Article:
Posts tagged Fed
Anticipation is everything

It’s difficult to get past the obvious at the moment. Markets have made their bet on further monetary easing, and they’re now waiting for central banks to deliver. Policymakers have been showering markets with promises to “act if needed,” and assurances from those stuck at the zero bound that the toolbox is far from empty. But they haven’t done anything yet, though this is a position that will be closely examined this week. Mr. Draghi will be at the spotlight first today when he delivers his introductory statement at the ECB forum in Sintra. The nebulous 5y/5y forward inflation gauge has crashed to new lows recently, and it seems to me that the consensus now expects a signal from Mr. Draghi that the ECB will cut its deposit rate, or re-start QE, as soon as September, which incidentally will be Mr. Draghi’s last meeting as ECB president. Meanwhile at the Fed, the only question seems to be whether The FOMC cuts by 25 or 50 basis points in the next few months, setting the stage for an interesting June meeting this week. To the extent that markets have priced-in monetary easing in response to the deteriorating trade negotiations between the U.S. and China, it would make the most sense to assume that the much anticipated Osaka sit-down between Mr. Trump and Xi—at the end of June—to be a catalyst for something in markets.

Read More
Is it over yet?

The new year has started like the old one ended; volatile and with confusion among punters and analysts with respect to the notional Narrative™. The volte-face in expectations for U.S. interest rates is a good example. In October, eurodollars were implying a Fed funds rate of just under 3.3% in December 2019 and 2020. At the beginning of the year, they had collapsed to 2.6% and 2.4%, respectively, effectively pricing in an imminent recession, and Fed rate cuts in 2020 to counteract that. Indeed, at some point, the Fed fund futures were even pricing cuts this year, a position that was stung badly on Friday by the hilariously bullish NFP report. Although neither the Fed nor markets know where the terminal/neutral rate—not to mention that this is a moving target—I reckon that the past six months have given us a decent clue. Anything close to 3.5% probably is too high, while sub-2.5% is too low, at least as long as the economy remains in a more-or-less stable expansion. Looking beyond the navel-gazing that is U.S. monetary policy, I am warming to the idea that (equity) markets will pivot towards cyclicals at some point this year, but we are not there yet. Over Christmas, I toyed with the idea that the next shoe to drop would be a downturn in the (hard) global economic data. The numbers have already deteriorated, but I reckon that they could slip further.

Read More
A Great Story

We will probably spend a big part of Q4 deciphering the economic data through the murky looking-glass of U.S. hurricanes and Asian typhoons, so just to be clear. I am still not happy with the trajectory of global leading indicators. Narrow money growth has collapsed, and recent data suggest that the slowdown will worsen in Q3. M1 in China rose 3.9% year-over-year in August, the slowest pace since the middle of 2015, and the trend in the U.S. and Europe also is poor. In the U.S., M1 is growing just under four percent on the year, the weakest since 2008, and the EZ headline also has slowed, though it is robust overall. The crunch in narrow money chimes with central bank balance sheet data. My home-cooked broad index, which includes the SNB and Chinese FX reserves, is now falling on a six-month basis. These data don’t mean the same in all economies—M1 is not a good LEI in the U.S. for example—and the Chinese numbers will turn up soon to reflect recent efforts to ease financial conditions. That said, a slowdown in US dollar liquidity matters for non-US markets, and the Chinese M1 numbers lead by six-to-nine months. The overall story is clear: Global liquidity growth has slowed to a trickle, warning about risks of growth and asset prices.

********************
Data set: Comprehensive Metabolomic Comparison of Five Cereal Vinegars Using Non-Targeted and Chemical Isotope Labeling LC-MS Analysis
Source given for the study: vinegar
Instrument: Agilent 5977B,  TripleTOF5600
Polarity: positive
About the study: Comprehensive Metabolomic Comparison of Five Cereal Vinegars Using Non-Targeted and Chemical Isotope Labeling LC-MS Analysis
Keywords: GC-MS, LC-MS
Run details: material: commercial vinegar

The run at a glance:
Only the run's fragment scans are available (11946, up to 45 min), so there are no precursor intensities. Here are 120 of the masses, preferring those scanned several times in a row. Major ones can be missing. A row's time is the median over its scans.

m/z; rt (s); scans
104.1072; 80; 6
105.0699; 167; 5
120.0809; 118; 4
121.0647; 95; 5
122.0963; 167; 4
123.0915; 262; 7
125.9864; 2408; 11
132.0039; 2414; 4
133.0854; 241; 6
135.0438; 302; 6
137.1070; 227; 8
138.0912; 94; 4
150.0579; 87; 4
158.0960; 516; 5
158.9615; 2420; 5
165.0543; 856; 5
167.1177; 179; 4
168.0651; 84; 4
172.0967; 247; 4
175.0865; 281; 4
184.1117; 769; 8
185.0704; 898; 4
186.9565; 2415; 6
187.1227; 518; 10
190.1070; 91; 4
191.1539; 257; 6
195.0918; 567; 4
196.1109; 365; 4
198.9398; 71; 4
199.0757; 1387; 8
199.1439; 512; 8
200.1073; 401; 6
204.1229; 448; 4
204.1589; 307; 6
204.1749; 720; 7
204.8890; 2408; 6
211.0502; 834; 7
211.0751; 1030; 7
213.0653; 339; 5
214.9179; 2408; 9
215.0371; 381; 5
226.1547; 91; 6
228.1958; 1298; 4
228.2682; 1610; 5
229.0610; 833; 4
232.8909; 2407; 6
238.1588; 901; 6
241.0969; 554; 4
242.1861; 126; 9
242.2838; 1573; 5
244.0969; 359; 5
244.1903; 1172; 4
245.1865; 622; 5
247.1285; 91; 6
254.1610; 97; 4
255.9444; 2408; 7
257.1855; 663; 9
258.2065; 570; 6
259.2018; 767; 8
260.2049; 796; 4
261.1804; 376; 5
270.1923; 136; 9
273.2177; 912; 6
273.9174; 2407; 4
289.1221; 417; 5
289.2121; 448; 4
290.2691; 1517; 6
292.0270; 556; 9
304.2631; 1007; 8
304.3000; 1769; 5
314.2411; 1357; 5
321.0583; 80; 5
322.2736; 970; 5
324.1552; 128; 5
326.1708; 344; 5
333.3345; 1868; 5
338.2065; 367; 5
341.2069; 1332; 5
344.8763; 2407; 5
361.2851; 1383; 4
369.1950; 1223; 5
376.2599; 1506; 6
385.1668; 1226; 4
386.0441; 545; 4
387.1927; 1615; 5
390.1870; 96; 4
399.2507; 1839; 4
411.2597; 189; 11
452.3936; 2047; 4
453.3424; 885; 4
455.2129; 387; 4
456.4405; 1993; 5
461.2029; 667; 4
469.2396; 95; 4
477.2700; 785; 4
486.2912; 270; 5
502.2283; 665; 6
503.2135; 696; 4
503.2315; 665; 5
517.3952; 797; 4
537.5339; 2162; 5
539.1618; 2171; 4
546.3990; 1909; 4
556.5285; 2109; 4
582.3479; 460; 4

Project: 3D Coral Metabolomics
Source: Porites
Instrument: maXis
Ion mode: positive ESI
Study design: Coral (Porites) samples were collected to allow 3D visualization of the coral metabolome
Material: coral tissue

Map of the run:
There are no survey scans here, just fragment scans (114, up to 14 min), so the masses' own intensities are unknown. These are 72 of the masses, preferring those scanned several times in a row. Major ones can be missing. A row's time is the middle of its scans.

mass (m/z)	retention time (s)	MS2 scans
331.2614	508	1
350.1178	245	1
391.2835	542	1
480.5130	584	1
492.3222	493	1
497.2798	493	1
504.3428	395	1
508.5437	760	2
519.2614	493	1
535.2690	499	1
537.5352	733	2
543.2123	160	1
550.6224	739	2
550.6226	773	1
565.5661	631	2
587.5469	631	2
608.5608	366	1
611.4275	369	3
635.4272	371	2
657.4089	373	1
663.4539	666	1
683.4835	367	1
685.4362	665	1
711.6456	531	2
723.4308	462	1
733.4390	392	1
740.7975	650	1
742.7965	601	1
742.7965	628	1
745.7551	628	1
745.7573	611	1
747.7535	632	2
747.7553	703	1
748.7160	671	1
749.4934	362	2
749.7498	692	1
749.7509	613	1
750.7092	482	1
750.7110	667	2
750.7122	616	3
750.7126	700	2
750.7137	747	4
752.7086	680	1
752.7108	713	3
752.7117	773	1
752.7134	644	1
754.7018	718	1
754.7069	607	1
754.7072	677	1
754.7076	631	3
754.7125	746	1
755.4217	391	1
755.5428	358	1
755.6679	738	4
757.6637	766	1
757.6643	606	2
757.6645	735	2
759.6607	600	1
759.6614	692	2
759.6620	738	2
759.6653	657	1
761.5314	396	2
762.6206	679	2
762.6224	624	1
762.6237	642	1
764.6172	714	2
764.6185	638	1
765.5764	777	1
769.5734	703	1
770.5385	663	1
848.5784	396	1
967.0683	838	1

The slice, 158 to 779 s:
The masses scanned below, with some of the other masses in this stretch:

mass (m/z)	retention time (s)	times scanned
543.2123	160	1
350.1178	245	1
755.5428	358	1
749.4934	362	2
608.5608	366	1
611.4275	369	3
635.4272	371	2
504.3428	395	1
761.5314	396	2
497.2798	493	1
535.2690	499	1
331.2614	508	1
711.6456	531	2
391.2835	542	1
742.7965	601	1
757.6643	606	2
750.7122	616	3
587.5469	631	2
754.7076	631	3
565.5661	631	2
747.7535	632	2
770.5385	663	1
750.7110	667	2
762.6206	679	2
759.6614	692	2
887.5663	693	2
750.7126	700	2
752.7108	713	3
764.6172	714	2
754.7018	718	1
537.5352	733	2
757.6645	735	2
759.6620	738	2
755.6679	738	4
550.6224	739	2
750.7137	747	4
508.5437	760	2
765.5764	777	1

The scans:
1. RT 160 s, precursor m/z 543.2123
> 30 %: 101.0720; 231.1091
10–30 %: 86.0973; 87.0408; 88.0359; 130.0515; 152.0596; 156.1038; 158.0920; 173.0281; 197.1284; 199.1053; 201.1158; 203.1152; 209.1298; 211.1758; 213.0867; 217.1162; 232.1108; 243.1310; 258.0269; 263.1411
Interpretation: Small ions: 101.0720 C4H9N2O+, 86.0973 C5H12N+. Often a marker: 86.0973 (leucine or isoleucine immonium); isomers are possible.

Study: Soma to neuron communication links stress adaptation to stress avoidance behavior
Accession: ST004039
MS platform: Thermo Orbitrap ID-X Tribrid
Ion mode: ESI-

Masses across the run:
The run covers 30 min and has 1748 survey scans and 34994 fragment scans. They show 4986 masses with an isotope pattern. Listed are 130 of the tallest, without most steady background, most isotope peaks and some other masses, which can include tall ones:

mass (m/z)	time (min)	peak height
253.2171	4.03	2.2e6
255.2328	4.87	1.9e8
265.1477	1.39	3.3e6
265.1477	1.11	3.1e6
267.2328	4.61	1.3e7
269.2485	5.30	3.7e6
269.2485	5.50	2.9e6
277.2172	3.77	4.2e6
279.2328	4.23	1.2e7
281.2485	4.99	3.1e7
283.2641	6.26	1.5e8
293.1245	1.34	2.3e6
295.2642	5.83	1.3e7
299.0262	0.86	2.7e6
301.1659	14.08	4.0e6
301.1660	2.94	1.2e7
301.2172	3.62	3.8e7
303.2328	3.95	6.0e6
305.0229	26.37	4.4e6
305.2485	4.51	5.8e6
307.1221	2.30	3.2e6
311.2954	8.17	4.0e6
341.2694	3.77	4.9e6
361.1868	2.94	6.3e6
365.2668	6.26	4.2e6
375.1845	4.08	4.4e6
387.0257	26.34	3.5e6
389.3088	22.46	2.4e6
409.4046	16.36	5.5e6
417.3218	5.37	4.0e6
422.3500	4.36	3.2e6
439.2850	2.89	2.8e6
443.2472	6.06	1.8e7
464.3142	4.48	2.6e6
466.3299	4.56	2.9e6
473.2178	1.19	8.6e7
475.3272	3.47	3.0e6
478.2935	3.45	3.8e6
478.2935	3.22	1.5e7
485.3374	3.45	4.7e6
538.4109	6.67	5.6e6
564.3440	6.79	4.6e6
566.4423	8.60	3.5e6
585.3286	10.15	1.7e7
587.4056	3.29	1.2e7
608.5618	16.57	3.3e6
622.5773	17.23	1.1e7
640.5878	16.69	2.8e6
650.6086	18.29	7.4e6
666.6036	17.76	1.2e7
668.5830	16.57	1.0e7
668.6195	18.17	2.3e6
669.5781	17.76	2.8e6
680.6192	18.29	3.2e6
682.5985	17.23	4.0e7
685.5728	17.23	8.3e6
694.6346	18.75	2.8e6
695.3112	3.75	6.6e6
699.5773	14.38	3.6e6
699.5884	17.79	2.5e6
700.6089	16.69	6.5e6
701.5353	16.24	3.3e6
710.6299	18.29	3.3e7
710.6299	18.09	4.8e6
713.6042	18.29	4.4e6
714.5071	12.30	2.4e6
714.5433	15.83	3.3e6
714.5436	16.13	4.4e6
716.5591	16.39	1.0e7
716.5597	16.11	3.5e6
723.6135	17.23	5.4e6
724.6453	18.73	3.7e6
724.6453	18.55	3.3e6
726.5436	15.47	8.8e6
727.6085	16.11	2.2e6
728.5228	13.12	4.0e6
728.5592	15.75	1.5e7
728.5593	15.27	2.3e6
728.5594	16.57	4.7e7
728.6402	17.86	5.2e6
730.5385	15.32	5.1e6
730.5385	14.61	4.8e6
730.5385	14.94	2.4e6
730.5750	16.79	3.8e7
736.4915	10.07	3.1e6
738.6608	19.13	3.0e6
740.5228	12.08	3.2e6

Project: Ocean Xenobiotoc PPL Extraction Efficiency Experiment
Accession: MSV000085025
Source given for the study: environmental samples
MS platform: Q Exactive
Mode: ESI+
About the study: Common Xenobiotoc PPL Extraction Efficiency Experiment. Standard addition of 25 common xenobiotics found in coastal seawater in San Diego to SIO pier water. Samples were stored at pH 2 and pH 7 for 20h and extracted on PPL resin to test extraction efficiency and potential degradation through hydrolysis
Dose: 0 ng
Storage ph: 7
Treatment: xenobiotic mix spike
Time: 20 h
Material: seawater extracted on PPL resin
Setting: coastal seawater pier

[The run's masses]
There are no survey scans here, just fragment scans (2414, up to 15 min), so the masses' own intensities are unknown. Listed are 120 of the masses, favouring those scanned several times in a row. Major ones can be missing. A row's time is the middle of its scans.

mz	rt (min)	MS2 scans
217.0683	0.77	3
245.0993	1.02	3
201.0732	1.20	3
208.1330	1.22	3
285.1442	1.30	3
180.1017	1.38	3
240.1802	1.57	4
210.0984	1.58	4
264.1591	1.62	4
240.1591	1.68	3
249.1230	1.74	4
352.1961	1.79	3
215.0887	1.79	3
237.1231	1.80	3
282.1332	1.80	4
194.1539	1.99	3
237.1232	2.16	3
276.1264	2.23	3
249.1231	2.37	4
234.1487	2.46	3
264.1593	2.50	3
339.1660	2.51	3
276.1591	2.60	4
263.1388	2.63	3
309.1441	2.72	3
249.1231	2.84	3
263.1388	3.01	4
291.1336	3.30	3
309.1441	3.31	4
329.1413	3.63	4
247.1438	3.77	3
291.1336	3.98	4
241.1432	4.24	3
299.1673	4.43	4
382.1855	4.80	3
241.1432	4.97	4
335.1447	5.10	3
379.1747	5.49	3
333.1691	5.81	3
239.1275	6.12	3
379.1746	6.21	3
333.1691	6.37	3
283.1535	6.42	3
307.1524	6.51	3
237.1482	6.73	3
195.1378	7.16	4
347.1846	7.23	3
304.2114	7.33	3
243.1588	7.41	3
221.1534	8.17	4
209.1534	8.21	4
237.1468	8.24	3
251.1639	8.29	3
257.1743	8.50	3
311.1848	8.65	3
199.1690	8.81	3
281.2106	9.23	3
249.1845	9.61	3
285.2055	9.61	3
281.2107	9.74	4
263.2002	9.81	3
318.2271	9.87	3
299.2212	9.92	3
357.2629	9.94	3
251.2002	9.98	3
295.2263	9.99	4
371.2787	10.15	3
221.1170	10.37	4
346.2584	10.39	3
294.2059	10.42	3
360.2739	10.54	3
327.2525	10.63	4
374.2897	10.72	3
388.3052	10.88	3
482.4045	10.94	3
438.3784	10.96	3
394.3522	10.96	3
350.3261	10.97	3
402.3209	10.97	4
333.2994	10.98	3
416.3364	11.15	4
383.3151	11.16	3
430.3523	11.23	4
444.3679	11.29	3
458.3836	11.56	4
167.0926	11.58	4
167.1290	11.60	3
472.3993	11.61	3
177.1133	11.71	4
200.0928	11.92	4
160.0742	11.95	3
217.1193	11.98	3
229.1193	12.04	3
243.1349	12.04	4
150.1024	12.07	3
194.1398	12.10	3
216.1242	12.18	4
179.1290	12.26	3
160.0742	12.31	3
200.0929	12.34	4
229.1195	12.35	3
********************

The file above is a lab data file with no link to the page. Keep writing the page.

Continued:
Read More
Is the Fed's Script Already Written?

I have a feeling that many readers didn’t like my conclusion last week, that the major markets and asset classes are a bit like watching paint dry. I concede that it was a lousy metaphor, but last week provided an excellent example that markets are still playing second fiddle to events elsewhere in the public sphere. The NATO summit in Brussels and Mr. Trump’s visit to the U.K. drew all the headlines*, once again forcing economists and strategists to take on the uncomfortable mantle as armchair political analysts. To the extent that Mr. Trump’s odd ways are the common denominator across most geopolitical risk these days, experience suggests that investors should ignore it. That said, I suspect the resurgence in the dollar has something to do with it. The U.S., and by extension Mr. Trump, wield extensive power in the global economy. The more that the White House throws its weight around—on the laughable premise that the U.S. is being short-changed as part of the post-WWII world order—the stronger the dollar gets. In other words, Mr. Trump can win the trade wars, and extract pounds of flesh from his allies, but if the dollar zooms higher, the end-result could be the opposite of what the president, and his base, set out to achieve in the first place. 

Read More